Make people care about it: “We can save over $7 million! Donating 5% of that can bring clean drinking water to 14,000 people!”

Make it easy for them to change: “The Geniuses will be in the lobby this week to help you set up your iPhone or iPad.”

Give them feedback and stories to keep changing: “Here’s a story from Jane who said iPad access to work “changed her life.” And a moving video taken by our Mumbai office about a nearby village using their new well for the first time.”

You’ll need this kind of campaign to quickly drive meaningful adoption and realize the potential savings.

What’s it worth?

For years I’ve had a Blackberry and an iPhone. And yes, I’ve had the occasional $300+ bill when I travelled because I didn’t make the effort to use local numbers or to use Skype to call home.

Now, though, I have access via my iPad and iPhone and I’m tired of carrying multiple devices. So I gave up my Blackberry, eliminated the extra phone bill, and realized  annual savings to the firm of at least $1500.

Across the firm, even conservative estimates of  the costs get quite large:

20,000 phone bills * $100/month * 12 months = $24 million

20,000 devices * $300 upgraded every 2 years = $3 million

Reducing the number of devices by just 20% yields a savings of $5.4 million. (I don’t count a reduction in the Blackberry service itself as we assume, conservatively, that’s those savings are offset by other mobile infrastructure.)

Now you’re left with 16,000 mobile bills every month:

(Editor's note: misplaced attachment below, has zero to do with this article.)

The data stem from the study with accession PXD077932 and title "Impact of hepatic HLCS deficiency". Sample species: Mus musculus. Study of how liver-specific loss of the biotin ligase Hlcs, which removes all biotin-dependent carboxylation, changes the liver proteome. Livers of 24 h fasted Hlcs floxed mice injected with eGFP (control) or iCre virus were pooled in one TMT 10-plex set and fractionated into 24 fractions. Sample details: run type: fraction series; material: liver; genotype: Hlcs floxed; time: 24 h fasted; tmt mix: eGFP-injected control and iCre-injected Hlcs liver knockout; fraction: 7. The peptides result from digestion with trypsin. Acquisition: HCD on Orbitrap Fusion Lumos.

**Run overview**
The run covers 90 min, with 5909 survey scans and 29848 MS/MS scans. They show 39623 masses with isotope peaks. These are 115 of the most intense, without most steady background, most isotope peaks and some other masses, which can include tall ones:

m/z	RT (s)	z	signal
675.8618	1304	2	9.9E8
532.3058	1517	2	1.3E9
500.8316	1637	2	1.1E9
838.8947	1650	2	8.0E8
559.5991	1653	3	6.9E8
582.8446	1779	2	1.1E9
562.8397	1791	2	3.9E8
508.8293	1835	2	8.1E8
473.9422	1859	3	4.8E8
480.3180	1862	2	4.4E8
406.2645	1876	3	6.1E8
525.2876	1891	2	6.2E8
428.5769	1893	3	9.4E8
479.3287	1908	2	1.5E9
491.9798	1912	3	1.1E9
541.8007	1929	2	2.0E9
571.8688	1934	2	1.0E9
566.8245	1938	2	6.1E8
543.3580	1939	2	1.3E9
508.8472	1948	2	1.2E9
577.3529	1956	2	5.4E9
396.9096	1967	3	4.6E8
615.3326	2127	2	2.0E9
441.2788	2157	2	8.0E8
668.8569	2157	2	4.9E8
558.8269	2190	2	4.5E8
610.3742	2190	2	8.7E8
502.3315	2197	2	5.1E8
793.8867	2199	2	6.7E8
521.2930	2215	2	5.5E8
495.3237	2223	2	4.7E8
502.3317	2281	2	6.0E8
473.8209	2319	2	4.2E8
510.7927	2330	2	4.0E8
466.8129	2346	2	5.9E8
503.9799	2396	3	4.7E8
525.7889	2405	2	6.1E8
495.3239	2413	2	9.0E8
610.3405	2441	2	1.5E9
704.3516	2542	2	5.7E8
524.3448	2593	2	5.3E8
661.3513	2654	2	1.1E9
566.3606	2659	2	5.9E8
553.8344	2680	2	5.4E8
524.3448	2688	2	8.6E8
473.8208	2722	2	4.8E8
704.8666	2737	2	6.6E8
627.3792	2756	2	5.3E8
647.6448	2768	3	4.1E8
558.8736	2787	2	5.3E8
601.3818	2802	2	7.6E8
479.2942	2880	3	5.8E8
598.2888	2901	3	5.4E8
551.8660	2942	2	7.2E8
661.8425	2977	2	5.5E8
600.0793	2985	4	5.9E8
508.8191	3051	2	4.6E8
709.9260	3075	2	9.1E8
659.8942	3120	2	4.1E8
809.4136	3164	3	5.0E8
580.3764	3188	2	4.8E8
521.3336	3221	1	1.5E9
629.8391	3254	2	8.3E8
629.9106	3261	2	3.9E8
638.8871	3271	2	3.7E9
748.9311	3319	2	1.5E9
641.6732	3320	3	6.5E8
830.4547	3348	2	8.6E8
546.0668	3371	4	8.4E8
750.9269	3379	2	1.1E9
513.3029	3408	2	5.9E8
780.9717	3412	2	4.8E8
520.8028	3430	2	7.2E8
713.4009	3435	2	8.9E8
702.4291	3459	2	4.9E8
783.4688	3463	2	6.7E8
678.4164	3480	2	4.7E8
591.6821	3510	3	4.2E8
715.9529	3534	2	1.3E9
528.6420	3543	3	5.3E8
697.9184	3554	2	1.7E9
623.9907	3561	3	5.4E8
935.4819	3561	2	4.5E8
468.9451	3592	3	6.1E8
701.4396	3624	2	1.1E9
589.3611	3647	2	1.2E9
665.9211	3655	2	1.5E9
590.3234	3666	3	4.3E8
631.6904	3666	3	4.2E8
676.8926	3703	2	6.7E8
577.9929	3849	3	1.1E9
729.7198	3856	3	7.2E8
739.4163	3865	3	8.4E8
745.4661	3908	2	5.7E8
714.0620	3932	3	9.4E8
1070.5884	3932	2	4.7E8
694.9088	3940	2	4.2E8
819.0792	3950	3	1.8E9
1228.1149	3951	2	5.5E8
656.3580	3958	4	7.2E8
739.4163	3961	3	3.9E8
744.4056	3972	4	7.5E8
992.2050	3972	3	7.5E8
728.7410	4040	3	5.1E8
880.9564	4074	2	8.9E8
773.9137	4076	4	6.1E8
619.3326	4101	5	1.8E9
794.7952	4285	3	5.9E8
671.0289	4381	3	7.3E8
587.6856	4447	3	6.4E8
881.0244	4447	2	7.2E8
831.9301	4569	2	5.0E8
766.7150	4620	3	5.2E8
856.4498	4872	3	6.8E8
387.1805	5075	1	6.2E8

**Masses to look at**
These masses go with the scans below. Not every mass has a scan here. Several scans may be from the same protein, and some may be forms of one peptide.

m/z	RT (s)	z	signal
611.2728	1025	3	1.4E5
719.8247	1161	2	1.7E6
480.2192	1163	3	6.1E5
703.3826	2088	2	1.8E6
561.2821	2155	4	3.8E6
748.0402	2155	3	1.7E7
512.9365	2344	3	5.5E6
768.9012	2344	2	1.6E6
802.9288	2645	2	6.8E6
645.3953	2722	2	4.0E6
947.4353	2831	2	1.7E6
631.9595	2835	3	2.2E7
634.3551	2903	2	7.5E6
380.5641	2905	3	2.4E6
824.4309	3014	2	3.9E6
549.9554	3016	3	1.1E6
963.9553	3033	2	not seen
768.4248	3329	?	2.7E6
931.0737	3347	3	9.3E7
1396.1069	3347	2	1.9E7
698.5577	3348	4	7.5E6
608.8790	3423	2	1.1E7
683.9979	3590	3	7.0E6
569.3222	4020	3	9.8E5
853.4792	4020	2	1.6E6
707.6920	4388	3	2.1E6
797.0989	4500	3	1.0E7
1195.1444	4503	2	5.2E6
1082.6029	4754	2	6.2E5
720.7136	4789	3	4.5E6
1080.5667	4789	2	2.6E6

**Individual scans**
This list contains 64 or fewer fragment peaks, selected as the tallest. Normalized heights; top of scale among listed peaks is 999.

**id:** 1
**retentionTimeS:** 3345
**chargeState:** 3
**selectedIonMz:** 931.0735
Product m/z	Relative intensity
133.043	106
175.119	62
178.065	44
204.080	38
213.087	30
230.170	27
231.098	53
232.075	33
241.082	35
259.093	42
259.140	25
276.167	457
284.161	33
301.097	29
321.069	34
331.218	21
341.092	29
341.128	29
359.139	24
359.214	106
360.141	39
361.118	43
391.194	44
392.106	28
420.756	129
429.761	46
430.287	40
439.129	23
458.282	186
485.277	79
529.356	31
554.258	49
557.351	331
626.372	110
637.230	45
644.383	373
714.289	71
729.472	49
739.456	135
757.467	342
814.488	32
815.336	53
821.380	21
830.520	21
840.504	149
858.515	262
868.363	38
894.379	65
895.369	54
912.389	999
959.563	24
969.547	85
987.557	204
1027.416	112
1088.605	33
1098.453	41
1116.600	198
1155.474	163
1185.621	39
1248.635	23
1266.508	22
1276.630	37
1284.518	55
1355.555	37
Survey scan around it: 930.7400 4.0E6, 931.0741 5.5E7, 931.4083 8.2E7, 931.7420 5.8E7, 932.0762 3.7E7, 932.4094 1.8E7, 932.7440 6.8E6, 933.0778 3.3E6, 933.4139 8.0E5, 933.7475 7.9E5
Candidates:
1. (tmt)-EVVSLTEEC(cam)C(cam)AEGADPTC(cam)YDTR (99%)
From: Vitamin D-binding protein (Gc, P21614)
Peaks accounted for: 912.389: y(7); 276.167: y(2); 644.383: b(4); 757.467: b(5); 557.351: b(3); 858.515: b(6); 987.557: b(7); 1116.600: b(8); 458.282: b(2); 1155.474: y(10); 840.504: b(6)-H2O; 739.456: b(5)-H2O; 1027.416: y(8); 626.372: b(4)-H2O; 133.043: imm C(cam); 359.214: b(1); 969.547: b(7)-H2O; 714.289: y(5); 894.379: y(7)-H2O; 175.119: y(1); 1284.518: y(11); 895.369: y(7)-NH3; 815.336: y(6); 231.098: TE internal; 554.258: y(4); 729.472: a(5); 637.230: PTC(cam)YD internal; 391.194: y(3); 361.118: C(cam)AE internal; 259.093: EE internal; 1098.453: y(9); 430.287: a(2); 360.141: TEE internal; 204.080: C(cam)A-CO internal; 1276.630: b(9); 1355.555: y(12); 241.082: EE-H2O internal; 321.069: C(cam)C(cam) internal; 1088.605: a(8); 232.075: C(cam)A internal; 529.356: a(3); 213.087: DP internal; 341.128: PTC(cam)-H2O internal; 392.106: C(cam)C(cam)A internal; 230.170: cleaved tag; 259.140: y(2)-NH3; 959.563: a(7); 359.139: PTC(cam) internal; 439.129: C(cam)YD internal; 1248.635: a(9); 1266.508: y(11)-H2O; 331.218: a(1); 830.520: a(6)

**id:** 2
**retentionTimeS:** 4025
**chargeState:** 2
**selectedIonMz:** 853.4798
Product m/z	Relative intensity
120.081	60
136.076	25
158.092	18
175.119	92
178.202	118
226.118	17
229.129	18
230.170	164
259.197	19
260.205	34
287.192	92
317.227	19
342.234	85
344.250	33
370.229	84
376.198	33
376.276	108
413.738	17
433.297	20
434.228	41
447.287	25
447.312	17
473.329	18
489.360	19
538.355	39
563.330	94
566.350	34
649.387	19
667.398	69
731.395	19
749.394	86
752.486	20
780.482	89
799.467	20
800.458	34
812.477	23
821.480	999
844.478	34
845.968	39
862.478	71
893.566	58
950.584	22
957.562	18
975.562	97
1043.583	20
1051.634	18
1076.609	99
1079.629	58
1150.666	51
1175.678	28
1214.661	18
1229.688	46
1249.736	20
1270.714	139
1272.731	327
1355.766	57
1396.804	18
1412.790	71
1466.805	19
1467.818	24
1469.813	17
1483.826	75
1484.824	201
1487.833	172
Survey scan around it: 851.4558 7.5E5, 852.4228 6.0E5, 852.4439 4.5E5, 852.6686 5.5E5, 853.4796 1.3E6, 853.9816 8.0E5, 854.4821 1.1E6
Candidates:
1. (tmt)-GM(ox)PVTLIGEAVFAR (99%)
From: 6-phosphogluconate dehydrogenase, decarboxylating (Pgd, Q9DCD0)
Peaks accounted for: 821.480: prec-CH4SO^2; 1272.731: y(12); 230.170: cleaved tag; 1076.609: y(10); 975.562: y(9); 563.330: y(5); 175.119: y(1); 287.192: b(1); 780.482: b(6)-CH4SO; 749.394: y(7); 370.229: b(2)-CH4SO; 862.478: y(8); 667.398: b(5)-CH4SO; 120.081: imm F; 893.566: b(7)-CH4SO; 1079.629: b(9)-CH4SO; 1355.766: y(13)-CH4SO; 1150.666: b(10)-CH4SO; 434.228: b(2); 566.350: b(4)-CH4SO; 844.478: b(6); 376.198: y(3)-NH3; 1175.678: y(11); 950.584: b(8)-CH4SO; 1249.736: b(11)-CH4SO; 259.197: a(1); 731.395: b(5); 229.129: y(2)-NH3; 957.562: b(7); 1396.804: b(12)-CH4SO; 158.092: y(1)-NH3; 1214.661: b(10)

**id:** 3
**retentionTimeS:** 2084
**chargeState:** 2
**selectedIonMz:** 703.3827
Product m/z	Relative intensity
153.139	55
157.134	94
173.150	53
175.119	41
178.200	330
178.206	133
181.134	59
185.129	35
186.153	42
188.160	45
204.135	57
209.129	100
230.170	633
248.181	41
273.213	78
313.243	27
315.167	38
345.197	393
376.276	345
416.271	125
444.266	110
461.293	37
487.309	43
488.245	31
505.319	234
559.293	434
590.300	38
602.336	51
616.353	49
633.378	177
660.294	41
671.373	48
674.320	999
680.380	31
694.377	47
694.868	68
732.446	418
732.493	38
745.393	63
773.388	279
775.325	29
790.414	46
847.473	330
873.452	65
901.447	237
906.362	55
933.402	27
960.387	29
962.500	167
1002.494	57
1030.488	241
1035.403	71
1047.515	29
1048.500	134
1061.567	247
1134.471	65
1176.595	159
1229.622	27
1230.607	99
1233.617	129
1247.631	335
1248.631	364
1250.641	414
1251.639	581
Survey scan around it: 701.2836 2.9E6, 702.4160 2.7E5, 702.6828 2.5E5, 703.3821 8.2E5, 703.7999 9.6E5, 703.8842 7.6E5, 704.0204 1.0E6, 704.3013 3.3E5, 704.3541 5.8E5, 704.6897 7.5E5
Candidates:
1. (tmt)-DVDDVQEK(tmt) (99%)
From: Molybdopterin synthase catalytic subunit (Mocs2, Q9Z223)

16,000 * $100/month * 12 months = $19.2 million 

Reducing those bills by 10% (through awareness of the costs, cheaper alternatives, and the benefits) yields another $1.9 million for a total savings of $7.3 million.

Why doesn’t everyone do it?

Re-examining mobile access to the firm is a relatively new source of savings, involving trade-offs for both the firm and the employees. In that face of newness and complexity, change will be slow. People will just stick with what they have and what they know.

But there are more than 7 million reasons to use social tools and practices to accelerate the change.

It’s another mundane example, far from the revolutionary rhetoric about overthrowing management. But it underscores how everywhere you look, everywhere your firms spends money, you can augment policy with greater awareness and behavioral change. You can nudge people to do the right thing both for the firm and for themselves.

The Value of Collaboration #2: Reducing how much your firm prints

Could you pick a more mundane use case than reducing how much people print at your firm? Yet a collaborative effort to do this can be worth a lot of money - more than the cost of your entire social business effort.  In the catalog of solutions we’re compiling, printing is in a class of solutions targeting personal consumption. Printing, mobile phone bills, car service usage, file storage. All of these services tend to be bloated by waste since people typically don’t know how much they cost nor how to access cheaper alternatives.

We’ll examine each of these solutions in separate posts. Just reducing printing by 20%, though, could be worth $6 million to a large firm.

The problem

Although environmental awareness has reduced printing at many firms, we still print too much. And much of what we print is unnecessarily costly.

Without including printing for external clients, a large firm still prints between 500 million and a billion pages a year. For perspective, the World Trade Center in NYC is about 5 million pages high. Now imagine 100 or even 200 World Trade Centers stacked on top of each other stretching 60 miles into the sky. Or, worse, imagine cutting down a forest of 120,000 trees every year.